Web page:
In these hard times and more so in these days so important, many people ask how a loss should be dealt with properly. And I’m sorry, but there is no correct answer. It is the process of adapting to a new life without the presence of the person who has left. And despite the fact that psychology manuals set guidelines to differentiate when grief is flowing normally and when it is considered pathological , honestly, there are no universal rules for proper management. Because each loss and each grief are unique , personal. It depends on many variables. How the loss occurred, the bond we had with the person, what we hadpending with that person, your own previous experience with the loss, the emotional moment in which you find yourself, your resilience and emotional strength … That is why it is impossible to predict how each one will live their grief or give guidelines of the stages that we have to go through and compare ourselves if we are living it like this or not.
The death and fate , since its uncontrollable and almost never predictable side, they have their capricious point. And suddenly one is naked before that reality, without wanting to accept it. Not wanting to make an effort to understand it. The death of a loved one is a moment of sadness , desolation , of a final goodbye . Because only then are we aware of what “forever” or “never again” means . Death revalues life. Makes sense of it. Not only to life, it gives meaning and value to relationships, to ties, to details, to experiences, to what we thought was normal and suddenly you stop having it.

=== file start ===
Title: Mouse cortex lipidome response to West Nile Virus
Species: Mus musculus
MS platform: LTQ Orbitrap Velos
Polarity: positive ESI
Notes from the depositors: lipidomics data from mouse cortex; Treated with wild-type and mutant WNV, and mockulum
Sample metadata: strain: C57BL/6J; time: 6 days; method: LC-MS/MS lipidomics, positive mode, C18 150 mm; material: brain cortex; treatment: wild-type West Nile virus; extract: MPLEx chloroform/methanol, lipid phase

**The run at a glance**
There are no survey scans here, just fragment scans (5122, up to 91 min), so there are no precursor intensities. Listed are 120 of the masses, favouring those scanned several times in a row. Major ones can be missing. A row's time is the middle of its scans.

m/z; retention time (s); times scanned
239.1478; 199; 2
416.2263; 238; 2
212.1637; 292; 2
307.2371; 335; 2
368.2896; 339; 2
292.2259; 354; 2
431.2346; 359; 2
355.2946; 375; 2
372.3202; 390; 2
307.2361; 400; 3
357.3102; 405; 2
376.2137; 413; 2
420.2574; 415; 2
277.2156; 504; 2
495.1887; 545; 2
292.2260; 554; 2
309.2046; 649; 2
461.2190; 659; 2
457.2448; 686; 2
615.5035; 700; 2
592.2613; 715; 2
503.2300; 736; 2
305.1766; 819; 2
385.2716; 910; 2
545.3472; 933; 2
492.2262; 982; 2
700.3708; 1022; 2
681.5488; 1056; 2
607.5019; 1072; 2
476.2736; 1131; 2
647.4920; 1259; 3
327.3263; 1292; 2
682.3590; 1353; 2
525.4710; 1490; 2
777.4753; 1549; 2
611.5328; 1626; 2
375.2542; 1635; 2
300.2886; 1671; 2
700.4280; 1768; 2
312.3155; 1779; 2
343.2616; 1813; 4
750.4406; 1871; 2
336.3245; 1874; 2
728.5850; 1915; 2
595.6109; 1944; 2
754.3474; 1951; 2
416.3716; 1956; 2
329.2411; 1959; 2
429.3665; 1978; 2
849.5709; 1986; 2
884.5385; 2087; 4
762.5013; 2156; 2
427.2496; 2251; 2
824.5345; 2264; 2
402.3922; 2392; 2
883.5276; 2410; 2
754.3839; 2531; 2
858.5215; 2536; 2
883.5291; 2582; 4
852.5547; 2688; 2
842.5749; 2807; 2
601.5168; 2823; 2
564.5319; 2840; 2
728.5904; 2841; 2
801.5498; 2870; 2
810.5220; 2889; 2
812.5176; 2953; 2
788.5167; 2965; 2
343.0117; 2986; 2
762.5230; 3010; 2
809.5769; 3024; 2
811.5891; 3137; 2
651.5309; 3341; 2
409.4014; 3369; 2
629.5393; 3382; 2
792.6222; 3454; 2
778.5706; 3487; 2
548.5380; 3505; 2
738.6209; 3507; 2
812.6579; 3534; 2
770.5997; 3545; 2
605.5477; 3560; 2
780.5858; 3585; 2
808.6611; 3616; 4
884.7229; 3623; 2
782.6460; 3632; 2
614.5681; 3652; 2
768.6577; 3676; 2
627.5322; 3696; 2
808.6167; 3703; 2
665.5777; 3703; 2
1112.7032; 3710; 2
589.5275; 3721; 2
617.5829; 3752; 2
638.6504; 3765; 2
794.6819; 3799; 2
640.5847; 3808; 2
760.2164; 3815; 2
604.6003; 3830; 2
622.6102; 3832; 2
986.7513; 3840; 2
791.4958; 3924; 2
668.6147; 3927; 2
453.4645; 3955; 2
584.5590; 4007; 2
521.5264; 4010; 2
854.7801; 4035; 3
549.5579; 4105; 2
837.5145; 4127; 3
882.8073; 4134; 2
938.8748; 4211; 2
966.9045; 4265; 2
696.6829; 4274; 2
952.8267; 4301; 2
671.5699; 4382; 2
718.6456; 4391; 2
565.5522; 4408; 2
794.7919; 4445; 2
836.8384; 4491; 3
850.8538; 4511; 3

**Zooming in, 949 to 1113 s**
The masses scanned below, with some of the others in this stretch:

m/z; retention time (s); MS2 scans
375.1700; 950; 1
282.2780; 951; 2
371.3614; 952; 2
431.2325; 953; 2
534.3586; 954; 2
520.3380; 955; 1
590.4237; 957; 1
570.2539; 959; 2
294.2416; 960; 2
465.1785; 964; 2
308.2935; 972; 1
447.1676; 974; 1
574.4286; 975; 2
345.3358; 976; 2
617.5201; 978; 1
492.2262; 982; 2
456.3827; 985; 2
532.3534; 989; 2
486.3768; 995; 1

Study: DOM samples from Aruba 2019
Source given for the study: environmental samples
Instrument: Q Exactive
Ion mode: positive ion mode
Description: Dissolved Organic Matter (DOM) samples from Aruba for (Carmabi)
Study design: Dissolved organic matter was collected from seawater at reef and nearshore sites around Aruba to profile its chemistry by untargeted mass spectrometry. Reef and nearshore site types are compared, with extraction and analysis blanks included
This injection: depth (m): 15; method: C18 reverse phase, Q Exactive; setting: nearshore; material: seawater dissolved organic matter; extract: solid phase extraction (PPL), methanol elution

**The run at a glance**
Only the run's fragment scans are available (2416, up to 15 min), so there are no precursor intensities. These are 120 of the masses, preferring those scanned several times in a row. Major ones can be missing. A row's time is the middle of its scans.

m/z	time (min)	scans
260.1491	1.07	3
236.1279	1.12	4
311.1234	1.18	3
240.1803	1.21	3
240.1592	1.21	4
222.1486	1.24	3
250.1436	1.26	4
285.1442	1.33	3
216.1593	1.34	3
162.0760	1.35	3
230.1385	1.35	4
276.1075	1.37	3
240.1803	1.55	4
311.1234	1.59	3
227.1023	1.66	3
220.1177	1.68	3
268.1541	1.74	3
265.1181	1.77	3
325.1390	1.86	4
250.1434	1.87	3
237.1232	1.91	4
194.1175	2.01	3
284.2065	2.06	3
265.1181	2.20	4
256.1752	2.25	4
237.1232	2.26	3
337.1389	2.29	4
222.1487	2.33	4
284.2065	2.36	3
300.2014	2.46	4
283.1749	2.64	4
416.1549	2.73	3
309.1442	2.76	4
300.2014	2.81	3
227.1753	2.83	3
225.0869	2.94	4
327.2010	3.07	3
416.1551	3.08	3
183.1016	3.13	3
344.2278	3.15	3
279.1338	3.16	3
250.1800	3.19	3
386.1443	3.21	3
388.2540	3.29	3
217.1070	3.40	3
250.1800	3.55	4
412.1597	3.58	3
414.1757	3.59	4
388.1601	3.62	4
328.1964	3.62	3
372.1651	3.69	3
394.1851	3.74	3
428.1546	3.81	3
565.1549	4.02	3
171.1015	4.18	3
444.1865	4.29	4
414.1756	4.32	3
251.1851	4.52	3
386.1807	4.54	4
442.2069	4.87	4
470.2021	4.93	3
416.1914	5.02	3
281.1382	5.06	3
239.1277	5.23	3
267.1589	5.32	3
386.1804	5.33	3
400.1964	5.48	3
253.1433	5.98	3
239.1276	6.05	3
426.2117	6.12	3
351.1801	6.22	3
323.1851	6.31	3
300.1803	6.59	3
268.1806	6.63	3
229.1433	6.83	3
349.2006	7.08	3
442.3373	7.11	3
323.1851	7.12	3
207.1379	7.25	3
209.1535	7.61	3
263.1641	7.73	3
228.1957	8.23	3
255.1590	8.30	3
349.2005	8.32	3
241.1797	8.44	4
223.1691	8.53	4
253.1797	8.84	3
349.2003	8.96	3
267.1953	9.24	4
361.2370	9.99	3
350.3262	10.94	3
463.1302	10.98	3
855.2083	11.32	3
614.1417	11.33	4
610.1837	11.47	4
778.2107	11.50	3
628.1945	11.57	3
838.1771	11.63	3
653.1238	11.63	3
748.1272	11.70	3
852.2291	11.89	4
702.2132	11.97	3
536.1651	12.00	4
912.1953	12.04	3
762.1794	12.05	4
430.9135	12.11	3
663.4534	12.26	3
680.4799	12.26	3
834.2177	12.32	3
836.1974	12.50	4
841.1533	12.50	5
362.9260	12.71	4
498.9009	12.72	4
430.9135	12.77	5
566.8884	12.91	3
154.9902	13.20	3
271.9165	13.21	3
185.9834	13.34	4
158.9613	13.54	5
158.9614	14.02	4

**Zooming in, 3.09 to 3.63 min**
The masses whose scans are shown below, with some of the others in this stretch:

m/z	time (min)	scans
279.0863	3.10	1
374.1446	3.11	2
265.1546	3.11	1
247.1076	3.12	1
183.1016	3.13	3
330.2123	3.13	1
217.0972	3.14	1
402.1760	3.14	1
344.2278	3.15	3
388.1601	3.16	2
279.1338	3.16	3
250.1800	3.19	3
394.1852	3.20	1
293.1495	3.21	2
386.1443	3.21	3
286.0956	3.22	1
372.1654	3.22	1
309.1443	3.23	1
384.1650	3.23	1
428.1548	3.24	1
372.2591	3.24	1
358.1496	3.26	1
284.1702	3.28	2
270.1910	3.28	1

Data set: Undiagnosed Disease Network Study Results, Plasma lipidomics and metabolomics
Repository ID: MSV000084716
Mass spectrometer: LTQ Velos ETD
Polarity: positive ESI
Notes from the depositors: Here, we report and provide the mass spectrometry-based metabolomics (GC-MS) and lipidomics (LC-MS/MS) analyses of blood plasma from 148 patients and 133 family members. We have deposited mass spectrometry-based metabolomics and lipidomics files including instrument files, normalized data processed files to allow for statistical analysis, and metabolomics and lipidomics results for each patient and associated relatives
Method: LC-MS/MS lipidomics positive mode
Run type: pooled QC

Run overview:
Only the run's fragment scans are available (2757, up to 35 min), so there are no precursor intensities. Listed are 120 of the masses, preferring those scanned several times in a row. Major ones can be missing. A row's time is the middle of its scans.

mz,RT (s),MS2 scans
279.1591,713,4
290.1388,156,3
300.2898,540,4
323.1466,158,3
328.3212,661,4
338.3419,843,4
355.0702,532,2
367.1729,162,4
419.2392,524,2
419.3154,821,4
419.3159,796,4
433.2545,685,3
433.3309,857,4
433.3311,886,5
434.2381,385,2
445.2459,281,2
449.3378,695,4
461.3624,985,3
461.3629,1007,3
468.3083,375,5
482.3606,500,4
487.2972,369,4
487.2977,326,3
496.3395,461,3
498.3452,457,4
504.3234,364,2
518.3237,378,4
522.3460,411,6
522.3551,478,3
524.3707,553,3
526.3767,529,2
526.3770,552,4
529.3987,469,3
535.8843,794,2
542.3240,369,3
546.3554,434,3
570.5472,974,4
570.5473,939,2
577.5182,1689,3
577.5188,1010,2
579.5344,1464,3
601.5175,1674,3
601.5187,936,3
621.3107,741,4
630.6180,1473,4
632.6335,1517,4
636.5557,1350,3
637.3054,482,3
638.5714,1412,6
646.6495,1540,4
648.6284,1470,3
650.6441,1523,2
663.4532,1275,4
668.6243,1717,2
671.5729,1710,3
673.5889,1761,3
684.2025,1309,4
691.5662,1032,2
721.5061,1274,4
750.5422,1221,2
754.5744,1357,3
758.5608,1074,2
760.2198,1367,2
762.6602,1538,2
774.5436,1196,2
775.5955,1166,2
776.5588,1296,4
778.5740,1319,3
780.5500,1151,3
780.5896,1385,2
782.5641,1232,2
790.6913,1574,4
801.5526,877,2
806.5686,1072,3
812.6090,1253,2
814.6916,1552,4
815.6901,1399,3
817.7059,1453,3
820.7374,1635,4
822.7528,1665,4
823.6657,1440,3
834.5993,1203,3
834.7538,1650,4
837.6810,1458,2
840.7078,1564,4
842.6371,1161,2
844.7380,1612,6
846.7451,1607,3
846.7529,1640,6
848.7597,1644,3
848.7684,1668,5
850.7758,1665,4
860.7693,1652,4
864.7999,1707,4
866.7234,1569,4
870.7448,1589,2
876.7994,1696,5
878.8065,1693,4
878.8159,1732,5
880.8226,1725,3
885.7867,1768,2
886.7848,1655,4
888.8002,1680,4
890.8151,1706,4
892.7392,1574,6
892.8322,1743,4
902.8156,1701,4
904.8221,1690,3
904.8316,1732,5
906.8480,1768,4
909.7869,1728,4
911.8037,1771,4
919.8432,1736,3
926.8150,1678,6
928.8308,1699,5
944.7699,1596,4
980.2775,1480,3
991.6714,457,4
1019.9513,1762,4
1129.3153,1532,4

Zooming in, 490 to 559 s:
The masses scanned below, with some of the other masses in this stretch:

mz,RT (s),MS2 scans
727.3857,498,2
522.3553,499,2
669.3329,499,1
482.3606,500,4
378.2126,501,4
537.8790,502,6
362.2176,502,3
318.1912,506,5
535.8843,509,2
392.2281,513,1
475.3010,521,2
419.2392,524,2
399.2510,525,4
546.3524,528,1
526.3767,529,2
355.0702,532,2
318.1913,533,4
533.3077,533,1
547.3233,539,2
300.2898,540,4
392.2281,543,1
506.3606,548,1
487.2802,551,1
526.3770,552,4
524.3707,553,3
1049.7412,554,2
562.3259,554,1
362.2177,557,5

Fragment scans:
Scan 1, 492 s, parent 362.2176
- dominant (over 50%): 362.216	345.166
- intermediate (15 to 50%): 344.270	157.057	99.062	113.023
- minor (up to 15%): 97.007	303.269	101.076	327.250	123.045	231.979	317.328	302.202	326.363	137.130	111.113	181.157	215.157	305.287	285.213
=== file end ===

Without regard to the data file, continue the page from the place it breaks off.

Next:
Losing a loved one does not mean losing the bond with the person. When emotionally we find the right moment, we can continue to maintain a special relationship with that person. Each one chooses how the person remains linked. We can even, if one decides, not have any kind of relationship.
November is the month for those who are gone . Or if they are, but only in our memories. But to be able to coexist serenely with your memories, sometimes you go through moments of denial , anger , sadness , until you run into acceptance and come back to life.